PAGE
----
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51 Responses to Orson Scott Card and homosexuality

  1. Lisa Torcasso Downing says:

    I think he’s going to have a really difficult time backing away from the use of “mortal enemy” to describe those who would alter the government to allow gay marriage, considering this group of activists and/or voters are largely, though certainly not exclusively, gay. Is it homophobic to suggest a fight to the death with advocates of gay marriage? Well, yeah. How often do humans (willingly) fight to the death with people we aren’t afraid of? A writer can write an empathetic representation of a character and still believe what that character becomes, what s/he represents–and *who* s/he represents– is evil. If Card was using hyperbolic language to emphasize his commitment, he did so foolishly. And he should back away from that. I don’t doubt that Card is kind man. But he did insert himself into this political controversy and, like it or not, there will be fall-out for him. I’m sure he’s always known that. He’s a big boy. He can deal. Money will still be made. He’ll be a hero to some and the anti-Christ to others.

    And as to how this effects other Mormon writers and their literature, well, its nothing new. I’ve known Christians who won’t read Card because he is a Mormon. And still his work survives. All publicity is good publicity, as they say. The Mormon Moment isn’t over just because the publicity is less favorable. This is part of it. Other LDS writers will rise or fall on the merits of their work and its place of value in the construct of American society.

    Great post, Andrew. Thoughtfully constructed and researched. I’m pleased to learn of this here and not somewhere else.

    • Wm says:

      “If Card was using hyperbolic language to emphasize his commitment, he did so foolishly.”

      The issue the former OSC fans I know have is that it isn’t just one use of hyperbolic language — it’s more than a decade of consistent use of it.

  2. As a political moderate who has very complex views on homosexuality which I’m not even sure about (and I have a good many gay friends that I love dearly and who I want to fight for), I sometimes have been misinterpreted in my own intents on the issue by both sides (people used to say I leaned right, but now they say I lean left)… so I can empathize a bit with Card. However, those comments about destroying the government? Whoa. I certainly don’t agree with the extreme rhetoric that Card uses sometimes concerning the issue and think it is a misstep, despite understanding it is probably coming from a deep place of belief.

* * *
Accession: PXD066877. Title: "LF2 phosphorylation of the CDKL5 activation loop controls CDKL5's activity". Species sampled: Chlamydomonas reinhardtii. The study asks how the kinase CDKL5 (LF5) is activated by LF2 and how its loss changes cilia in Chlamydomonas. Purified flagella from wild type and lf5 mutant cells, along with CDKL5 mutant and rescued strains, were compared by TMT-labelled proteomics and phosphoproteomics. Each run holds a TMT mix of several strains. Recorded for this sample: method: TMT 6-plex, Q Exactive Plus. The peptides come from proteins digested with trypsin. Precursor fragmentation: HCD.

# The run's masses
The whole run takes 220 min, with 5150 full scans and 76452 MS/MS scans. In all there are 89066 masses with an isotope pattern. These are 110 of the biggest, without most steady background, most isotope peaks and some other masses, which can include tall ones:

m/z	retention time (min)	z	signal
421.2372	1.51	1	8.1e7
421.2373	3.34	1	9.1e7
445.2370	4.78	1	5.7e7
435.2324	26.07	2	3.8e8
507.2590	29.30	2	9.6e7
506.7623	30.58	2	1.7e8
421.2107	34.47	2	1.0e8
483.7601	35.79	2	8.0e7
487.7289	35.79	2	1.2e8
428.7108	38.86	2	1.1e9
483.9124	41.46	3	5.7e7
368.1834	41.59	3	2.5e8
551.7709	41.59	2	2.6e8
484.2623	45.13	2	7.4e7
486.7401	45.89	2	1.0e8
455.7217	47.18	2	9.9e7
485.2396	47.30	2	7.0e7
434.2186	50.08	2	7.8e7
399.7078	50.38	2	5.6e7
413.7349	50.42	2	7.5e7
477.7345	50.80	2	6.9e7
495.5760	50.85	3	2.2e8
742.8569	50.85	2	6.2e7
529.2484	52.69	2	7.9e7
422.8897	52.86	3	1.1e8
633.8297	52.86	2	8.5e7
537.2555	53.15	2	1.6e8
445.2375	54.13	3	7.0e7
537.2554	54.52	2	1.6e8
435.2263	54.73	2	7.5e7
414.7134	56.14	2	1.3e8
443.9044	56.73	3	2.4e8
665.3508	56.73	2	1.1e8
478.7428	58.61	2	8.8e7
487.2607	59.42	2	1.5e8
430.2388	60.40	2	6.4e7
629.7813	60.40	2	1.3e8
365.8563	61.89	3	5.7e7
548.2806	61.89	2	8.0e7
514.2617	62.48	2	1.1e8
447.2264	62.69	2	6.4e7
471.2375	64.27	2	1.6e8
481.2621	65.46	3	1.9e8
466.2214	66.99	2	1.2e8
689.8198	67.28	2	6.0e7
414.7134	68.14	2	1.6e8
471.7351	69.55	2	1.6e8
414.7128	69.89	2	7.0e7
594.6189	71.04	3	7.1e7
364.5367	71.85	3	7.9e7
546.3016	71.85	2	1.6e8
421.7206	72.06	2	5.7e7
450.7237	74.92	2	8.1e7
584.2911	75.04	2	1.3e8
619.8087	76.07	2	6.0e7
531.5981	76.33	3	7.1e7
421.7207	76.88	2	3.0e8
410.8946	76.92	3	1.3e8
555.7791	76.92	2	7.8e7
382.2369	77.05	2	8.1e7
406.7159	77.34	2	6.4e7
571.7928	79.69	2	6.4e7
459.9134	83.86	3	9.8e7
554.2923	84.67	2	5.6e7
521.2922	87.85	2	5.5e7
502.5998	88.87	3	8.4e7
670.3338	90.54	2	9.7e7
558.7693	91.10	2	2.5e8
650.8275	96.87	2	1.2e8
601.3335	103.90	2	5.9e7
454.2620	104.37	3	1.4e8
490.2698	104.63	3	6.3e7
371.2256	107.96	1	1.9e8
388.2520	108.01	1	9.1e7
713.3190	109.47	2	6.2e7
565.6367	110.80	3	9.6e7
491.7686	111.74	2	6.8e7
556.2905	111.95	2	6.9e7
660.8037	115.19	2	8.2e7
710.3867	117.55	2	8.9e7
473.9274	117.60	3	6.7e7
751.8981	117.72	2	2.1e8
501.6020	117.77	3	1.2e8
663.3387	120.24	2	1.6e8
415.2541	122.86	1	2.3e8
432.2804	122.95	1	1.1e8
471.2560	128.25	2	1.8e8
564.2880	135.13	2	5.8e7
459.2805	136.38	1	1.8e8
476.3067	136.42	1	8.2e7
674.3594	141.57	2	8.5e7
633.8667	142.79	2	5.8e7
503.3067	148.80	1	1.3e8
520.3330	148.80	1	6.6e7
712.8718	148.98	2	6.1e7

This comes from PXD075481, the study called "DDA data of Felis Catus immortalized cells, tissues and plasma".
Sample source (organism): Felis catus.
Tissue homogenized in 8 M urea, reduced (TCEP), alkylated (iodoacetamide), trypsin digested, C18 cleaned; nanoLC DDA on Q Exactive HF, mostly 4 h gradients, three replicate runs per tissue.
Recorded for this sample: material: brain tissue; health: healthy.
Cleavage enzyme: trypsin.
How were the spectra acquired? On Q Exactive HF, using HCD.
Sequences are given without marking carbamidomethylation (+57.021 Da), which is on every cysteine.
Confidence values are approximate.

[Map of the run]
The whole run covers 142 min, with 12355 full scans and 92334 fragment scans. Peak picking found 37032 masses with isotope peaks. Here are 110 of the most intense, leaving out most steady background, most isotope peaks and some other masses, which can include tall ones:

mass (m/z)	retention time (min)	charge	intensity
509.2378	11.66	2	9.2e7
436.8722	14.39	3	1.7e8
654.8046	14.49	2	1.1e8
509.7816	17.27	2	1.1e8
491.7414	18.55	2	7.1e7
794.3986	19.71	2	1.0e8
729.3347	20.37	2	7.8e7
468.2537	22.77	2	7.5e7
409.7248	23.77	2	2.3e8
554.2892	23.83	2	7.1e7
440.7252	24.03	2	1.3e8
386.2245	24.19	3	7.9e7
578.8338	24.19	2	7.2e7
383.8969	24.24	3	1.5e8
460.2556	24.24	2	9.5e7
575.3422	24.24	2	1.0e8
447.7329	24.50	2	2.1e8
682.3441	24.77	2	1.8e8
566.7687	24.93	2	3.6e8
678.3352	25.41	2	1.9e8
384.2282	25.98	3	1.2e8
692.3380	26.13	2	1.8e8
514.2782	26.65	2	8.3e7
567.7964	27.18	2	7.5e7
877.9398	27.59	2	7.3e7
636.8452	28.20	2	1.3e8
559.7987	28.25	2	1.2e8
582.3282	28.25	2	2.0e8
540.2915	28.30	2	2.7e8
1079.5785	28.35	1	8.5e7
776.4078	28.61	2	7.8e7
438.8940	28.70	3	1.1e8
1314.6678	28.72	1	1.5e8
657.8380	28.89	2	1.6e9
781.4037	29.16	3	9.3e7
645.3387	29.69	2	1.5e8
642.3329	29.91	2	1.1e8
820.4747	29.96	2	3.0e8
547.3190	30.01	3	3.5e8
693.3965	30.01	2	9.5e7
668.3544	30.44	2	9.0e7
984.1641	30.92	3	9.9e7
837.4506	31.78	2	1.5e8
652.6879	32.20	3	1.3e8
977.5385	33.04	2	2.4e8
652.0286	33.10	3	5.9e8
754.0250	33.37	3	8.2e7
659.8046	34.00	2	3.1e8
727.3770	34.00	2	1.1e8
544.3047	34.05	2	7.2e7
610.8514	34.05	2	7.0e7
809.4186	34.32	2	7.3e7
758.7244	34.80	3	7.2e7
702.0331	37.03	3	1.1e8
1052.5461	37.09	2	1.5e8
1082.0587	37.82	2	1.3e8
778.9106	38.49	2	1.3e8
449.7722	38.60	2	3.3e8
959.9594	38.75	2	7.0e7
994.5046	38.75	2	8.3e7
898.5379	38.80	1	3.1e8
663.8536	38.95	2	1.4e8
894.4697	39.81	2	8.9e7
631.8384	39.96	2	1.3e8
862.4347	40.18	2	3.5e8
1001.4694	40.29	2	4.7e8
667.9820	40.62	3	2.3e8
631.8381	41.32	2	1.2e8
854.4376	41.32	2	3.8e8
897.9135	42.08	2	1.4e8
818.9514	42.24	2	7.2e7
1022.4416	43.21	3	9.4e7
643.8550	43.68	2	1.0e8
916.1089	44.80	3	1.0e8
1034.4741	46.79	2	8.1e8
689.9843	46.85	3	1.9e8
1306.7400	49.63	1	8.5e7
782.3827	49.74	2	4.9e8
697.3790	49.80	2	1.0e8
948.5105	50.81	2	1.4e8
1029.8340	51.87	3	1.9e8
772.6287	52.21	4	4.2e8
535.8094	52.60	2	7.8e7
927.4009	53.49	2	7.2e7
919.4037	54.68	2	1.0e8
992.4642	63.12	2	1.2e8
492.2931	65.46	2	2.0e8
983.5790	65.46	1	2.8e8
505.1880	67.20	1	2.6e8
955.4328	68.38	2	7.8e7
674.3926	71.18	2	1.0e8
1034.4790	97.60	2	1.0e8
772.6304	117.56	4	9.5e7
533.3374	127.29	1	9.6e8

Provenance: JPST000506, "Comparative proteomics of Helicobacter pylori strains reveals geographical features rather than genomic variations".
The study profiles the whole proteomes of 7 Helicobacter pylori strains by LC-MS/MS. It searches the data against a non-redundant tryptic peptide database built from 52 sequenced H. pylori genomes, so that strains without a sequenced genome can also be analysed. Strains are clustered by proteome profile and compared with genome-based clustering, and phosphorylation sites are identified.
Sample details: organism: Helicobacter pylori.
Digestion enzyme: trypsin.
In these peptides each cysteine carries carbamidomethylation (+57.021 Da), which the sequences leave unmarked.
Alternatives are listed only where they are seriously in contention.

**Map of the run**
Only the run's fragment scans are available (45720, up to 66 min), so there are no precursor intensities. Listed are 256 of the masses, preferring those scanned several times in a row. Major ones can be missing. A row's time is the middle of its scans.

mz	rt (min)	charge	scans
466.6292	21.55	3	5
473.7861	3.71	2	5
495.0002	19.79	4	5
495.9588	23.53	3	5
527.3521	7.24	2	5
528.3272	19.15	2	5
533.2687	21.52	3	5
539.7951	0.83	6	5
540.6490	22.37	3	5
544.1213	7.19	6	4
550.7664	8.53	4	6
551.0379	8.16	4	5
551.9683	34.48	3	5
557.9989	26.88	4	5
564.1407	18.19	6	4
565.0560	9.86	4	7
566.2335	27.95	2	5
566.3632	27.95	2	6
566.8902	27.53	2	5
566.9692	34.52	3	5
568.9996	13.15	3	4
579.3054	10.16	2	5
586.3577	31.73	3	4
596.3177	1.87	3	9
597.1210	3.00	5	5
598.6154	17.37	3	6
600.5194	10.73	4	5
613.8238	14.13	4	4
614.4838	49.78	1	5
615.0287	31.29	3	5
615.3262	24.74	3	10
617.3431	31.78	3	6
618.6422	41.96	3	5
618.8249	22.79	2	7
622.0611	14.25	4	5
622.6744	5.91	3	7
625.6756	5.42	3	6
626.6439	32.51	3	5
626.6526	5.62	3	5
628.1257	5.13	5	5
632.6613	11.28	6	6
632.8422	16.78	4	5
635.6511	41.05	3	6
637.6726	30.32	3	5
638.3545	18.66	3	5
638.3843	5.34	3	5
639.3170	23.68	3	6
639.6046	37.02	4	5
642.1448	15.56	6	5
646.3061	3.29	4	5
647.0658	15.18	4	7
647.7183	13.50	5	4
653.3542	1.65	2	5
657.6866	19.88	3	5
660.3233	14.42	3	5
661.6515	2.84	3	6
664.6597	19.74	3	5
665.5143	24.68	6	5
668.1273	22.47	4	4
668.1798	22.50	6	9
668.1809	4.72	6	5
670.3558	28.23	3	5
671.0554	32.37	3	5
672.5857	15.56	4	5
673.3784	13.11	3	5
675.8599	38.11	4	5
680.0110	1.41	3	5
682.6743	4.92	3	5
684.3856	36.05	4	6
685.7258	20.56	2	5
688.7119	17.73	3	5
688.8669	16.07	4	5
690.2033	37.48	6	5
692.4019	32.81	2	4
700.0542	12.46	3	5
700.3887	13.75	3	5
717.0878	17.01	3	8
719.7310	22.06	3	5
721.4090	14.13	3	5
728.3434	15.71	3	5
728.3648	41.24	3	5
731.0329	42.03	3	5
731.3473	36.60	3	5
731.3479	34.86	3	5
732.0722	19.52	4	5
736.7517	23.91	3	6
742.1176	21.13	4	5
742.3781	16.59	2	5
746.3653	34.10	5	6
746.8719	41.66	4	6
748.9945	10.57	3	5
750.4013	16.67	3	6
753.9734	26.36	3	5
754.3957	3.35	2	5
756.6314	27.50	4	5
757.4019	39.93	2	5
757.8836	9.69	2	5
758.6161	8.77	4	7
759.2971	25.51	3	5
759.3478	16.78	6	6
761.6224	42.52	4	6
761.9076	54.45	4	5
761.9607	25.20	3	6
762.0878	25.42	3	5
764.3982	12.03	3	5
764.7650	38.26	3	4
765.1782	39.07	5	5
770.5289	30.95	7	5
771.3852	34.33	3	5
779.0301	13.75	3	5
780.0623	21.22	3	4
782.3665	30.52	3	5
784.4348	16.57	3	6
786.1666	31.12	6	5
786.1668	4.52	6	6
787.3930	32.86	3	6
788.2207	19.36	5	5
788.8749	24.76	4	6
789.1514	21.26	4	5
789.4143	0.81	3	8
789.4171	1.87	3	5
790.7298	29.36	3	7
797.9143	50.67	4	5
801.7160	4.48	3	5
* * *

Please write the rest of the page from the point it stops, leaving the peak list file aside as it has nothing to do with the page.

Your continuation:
Irregardless, the contributions Card has made to Science Fiction are immense and I refuse to stop loving his work because of his personal politics. I dislike the effort to shut down free speech on either side. Demonizing folks of either political persuasion just seems like a bit of bullying in my mind. These are complex issues that involve a lot of deep feelings and personal stories on both sides. A little more love, forgiveness and understanding towards both sides would be helpful in having dialogues about the issue that are less politically charged. There’s a number of problematic (or simply “different than mine”) beliefs any author has, due to their culture, time, place, and personal convictions. When a one reader bans a book, it’s often called censorship. When a another reader bans a book, it’s often called political activism.

    I think there’s a place for boycotting, but I think it’s better reserved for a specific work or product that is offensive to a person. But when it’s targeted towards a specific person, or their entire list of works (even if they have nothing to do with the subject at hand) it becomes problematic to me. Ender’s Game has no homophobic overtones. Nobody knows what his Superman story is even about, so calling it “fascist” is premature. The sum total of Card’s thought and philosophy does not center on homosexuality. It’s a minor character compared to the more predominant themes, plots and characters he is known for.

    As a personal side note, Card’s Homecoming series may have been one of the first stories I read (in early high school) that had such a sympathetic gay character. I pondered a lot on his characterization at the time and it softened my heart towards the gay community considerably. He made me more tolerant of the LGBTQ community, not less. His later comments outside of the work did not change that fact.

    • Ignore the additional a’s in “When a one reader bans a book, it’s often called censorship. When a another reader bans a book, it’s often called political activism”… I had decided to take out the political specifics of the original words in that sentence, but then forgot to take out the preceding “a”… how embarassing. ;)

    • Lisa Torcasso Downing says:

      Well said, Mahonri. I agree.

    • Wm says:

      “A little more love, forgiveness and understanding towards both sides would be helpful in having dialogues about the issue that are less politically charged.”

      Have you read OSC’s political writings? It doesn’t seem like he is all that interested in understanding and dialogue. I also think that it’s easy to call for peace, love and understanding when you are cisgendered, straight, white male who isn’t directly affected by the policies Card is endorsing and the languages he uses.